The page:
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Candiotti Laughs Last in Victory : Baseball: He gets a little behind in pitching Dodgers past Cardinals, 5-1.

June 01, 1993|TIM KAWAKAMI | TIMES STAFF WRITER

ST. LOUIS — Tom Candiotti's knuckleball was barely touched through nine easy innings, but his rear end proved to be eminently more hittable.

The Dodgers had reason to chortle again Monday after their 5-1 defeat of the St. Louis Cardinals before 40,208 at Busch Stadium, and Candiotti had reason to practice evasive moves under fire.

The victory, with their portable patch of dugout grass still along for the ride, came one day after the Pittsburgh Pirates ended the Dodgers' 11-game winning streak. Their record through four games of this six-game trip is 3-1, after entering the trip with a 0-9 mark on artificial surfaces.

Nobody really wanted to talk about that, though. They were too busy laughing.

Wrapping up what would be a complete-game four-hitter, Candiotti was pitching to Gregg Jefferies with none out in the ninth inning when Ozzie Smith tried to steal second base.

Catcher Mike Piazza lunged for the low knuckleball and fired in the general direction of second base, while barely out of his crouch.

The throw was interrupted by another, somewhat larger target--Candiotti's backside.

Candiotti, who was turned away from the plate, had an expression of bewilderment, but only minor pain. Then he hit the dirt, a bit late.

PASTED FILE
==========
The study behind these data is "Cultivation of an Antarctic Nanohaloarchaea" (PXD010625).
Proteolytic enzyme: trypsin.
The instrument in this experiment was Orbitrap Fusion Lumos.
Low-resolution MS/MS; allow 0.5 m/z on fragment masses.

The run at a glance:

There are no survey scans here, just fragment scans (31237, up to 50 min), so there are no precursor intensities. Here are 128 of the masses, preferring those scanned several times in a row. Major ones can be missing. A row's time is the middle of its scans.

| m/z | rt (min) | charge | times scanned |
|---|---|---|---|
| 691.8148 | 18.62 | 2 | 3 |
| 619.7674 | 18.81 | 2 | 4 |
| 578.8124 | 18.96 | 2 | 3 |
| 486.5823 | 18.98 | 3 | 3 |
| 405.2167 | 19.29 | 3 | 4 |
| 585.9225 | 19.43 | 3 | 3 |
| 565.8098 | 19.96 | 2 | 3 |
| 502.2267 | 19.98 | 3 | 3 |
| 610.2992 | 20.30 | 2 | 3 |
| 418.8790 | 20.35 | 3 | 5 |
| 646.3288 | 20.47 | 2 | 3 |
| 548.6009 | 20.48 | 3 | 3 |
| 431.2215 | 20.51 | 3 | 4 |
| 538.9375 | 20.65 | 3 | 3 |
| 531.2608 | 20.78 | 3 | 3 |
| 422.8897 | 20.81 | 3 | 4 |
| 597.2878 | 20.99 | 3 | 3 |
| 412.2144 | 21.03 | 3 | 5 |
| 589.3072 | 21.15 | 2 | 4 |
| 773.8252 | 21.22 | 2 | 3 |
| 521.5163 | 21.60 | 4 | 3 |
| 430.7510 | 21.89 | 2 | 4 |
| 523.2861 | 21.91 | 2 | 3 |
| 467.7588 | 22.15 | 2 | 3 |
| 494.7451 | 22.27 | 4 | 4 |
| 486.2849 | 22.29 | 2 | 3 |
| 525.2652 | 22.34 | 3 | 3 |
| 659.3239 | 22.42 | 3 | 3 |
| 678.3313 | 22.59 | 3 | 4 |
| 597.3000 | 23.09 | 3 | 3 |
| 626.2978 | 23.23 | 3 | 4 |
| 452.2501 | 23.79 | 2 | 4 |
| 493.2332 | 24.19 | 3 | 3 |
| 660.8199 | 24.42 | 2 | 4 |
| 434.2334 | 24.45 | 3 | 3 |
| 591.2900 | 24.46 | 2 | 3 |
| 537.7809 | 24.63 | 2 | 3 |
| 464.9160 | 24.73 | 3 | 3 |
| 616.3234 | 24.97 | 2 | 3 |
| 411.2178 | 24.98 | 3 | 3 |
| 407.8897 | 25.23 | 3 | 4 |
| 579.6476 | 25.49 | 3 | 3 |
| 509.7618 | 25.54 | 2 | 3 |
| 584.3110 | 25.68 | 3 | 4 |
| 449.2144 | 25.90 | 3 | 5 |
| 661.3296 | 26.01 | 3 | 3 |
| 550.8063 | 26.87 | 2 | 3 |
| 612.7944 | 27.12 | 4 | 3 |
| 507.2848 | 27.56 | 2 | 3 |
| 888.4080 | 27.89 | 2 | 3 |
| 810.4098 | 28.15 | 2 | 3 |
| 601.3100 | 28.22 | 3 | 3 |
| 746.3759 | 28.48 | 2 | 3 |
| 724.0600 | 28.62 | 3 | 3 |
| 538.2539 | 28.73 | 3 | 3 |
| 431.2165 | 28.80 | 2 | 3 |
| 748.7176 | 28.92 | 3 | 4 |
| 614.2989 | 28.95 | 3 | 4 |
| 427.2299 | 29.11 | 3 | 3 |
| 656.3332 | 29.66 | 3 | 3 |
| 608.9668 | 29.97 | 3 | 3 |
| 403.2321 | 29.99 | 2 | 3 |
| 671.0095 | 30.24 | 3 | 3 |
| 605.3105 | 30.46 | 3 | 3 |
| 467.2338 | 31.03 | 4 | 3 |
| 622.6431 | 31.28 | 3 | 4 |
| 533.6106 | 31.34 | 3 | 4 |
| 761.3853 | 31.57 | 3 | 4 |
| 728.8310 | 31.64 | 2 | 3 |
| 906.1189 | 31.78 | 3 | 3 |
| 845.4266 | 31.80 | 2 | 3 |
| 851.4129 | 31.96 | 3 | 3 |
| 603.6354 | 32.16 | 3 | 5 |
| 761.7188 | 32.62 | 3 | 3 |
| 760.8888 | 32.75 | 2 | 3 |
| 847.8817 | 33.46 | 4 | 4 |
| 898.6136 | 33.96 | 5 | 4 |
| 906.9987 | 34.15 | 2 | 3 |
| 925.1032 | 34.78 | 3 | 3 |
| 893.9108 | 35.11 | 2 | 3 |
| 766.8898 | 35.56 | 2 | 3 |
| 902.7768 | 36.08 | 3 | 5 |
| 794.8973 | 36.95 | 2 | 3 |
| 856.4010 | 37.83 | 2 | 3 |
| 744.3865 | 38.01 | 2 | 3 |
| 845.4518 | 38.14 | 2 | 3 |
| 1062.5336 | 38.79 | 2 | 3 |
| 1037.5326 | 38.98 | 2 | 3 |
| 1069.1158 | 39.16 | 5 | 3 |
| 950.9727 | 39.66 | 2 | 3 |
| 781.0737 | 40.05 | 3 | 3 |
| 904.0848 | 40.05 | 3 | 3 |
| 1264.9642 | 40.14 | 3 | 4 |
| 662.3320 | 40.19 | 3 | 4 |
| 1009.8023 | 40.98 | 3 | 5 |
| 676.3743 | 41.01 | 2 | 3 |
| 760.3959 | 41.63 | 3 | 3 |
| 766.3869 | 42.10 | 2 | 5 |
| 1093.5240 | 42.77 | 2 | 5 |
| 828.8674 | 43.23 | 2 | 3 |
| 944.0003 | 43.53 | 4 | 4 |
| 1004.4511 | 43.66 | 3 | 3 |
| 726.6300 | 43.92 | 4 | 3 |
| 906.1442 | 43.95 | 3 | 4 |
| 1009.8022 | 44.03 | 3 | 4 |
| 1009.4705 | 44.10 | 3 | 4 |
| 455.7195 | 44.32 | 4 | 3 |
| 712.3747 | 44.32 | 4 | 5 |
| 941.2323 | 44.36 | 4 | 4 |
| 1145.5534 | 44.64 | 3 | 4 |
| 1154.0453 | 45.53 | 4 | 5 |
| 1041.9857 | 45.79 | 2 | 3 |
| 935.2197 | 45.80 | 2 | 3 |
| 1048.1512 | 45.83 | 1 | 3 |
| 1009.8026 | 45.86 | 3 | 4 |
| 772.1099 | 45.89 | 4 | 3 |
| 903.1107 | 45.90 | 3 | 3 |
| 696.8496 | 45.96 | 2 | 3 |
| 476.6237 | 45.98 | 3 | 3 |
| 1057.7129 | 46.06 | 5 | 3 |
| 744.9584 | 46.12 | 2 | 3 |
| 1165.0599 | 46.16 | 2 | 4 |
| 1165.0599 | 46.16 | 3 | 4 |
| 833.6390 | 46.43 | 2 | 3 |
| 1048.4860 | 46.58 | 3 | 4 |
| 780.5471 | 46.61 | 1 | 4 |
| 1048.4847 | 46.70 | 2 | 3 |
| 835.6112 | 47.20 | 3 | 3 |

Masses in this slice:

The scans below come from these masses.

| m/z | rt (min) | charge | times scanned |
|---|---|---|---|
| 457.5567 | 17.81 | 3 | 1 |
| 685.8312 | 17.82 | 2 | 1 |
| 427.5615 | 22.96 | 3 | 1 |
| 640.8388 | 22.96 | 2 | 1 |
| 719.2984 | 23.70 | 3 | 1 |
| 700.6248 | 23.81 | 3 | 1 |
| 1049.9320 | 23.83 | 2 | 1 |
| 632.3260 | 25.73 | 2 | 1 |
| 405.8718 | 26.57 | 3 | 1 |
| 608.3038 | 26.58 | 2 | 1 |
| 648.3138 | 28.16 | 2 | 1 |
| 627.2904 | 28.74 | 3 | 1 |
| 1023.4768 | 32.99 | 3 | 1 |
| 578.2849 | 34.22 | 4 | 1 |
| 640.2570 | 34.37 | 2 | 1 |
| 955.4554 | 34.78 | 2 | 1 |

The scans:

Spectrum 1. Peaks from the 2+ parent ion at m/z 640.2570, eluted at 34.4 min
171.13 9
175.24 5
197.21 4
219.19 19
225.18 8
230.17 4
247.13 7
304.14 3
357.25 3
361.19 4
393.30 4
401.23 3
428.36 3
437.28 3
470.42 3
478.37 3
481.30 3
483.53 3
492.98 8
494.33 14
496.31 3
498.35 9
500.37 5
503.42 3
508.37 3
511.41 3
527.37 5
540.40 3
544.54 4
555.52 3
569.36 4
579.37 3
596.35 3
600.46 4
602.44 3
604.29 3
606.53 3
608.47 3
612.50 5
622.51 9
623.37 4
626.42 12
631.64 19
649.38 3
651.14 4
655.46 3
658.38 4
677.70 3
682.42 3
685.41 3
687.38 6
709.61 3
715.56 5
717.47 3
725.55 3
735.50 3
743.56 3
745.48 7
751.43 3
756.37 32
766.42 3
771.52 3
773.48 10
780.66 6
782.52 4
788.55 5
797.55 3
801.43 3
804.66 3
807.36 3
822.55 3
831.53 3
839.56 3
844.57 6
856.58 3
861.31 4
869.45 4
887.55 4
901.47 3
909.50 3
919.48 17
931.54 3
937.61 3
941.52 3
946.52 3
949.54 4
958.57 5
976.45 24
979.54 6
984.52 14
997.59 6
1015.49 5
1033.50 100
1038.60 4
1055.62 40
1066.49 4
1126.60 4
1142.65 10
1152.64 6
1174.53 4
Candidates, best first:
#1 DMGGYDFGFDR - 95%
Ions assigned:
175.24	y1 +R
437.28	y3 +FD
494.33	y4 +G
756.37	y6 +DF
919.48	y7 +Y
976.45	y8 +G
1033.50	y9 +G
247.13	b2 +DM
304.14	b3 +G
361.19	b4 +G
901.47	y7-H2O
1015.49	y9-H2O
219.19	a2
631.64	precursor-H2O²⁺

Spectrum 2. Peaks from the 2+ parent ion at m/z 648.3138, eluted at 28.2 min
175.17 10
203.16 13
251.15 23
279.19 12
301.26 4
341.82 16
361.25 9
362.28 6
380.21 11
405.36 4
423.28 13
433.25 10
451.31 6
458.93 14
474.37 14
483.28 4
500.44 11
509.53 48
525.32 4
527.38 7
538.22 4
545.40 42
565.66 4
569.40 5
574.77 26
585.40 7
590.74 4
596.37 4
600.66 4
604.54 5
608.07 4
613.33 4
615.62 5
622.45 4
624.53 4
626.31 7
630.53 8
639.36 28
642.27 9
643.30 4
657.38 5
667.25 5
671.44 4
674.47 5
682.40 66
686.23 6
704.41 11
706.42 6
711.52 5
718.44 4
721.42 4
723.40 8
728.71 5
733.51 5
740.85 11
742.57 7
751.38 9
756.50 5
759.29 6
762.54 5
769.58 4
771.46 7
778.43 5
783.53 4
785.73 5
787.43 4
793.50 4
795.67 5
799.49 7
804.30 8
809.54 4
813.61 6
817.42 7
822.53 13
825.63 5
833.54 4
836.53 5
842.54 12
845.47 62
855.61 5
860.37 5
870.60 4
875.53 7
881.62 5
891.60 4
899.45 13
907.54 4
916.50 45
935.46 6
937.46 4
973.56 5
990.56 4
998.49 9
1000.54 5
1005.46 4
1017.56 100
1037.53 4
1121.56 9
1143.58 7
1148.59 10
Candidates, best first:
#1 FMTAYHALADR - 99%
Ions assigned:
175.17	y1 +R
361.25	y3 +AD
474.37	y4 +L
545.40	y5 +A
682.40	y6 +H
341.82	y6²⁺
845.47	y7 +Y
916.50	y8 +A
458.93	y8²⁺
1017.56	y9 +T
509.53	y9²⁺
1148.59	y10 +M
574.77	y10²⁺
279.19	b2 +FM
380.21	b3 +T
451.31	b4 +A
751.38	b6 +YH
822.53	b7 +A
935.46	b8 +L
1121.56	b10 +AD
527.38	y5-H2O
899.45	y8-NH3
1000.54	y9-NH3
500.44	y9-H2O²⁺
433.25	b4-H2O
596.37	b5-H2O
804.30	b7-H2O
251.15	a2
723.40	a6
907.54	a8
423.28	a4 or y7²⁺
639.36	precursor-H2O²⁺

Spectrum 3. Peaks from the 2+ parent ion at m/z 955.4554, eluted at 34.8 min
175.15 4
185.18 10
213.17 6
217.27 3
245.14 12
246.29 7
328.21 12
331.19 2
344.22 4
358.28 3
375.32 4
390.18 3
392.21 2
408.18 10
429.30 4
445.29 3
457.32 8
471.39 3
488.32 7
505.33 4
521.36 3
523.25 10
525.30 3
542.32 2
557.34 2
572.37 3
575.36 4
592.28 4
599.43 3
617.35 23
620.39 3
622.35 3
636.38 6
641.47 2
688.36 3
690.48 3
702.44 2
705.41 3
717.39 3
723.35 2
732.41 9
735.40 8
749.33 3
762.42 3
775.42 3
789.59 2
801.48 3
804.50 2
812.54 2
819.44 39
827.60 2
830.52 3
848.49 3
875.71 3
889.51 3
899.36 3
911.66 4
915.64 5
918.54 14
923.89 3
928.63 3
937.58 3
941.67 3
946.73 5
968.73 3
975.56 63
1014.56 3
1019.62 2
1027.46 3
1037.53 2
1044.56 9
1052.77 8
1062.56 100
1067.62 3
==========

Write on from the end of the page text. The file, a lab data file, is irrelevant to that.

Candiotti and Piazza became the, ahem, butt of clubhouse humor.

"You looked like a big ol' buck who just figured out he'd been shot," reserve outfielder Mitch Webster told Candiotti, "and was starting to slowly fall on over."

Candiotti grinned but didn't bare it.

Said Piazza: "When we walked into the clubhouse, they yelled, 'Look out!' when they saw me and all the pitchers started running. I guess it's going to be a thing now, a good highlight.

"My intentions were good, though. Just enlivening another dull game, I guess."

What did he say to Candiotti when he came up to the mound after the direct hit?

"Wasn't much to say," said Piazza, who had two singles. "I just dusted him off. He had a lot of dust on his back. I'm kind of glad he fell down. If he didn't, I'd have been embarrassed--my arm's not strong enough."

The only lasting result, other than Smith scoring one out later on a sacrifice fly, was a big, round welt located where you think it would be.

"Yeah, I saw it," Piazza said. "I was sort of putting my gun back in my holster."

So it goes for the merry band of traveling Dodgers, who smacked Cardinal starter Bob Tewksbury (4-5) for 11 hits and five runs in five innings and totaled 13 hits.

After failing on several two-out scoring opportunities in Sunday's 5-3 loss at Pittsburgh, the Dodgers scored their first three runs on two-out hits, with one run in each of the first three innings. The Dodgers were five for eight with two out in those innings.

Right-fielder Cory Snyder, continuing his hot hitting in place of Darryl Strawberry, had one of those hits, a single to score Eric Davis in the third inning, then made it 5-0 with a two-run homer run deep into the seats in left field in the fifth.

Eric Karros added three singles, scoring once.

While the Dodgers were hitting, the Cardinals were missing Candiotti's knuckleballs regularly. Three of the four hits against him never left the infield, and St. Louis didn't get a hard hit until Smith's single in the ninth.

"It's the first time this season I've pitched without anything on my nail at all, went au natural ," said Candiotti (3-4), who has been nursing a fingernail injury and entered the game with 4.47 earned-run average overall and an 0-4 record in five road starts.

In all three of the Dodgers' victories on the trip, they have entered the ninth with a chance at a shutout, and in all three, they have lost it.

But they were not complaining, just counting up the victories.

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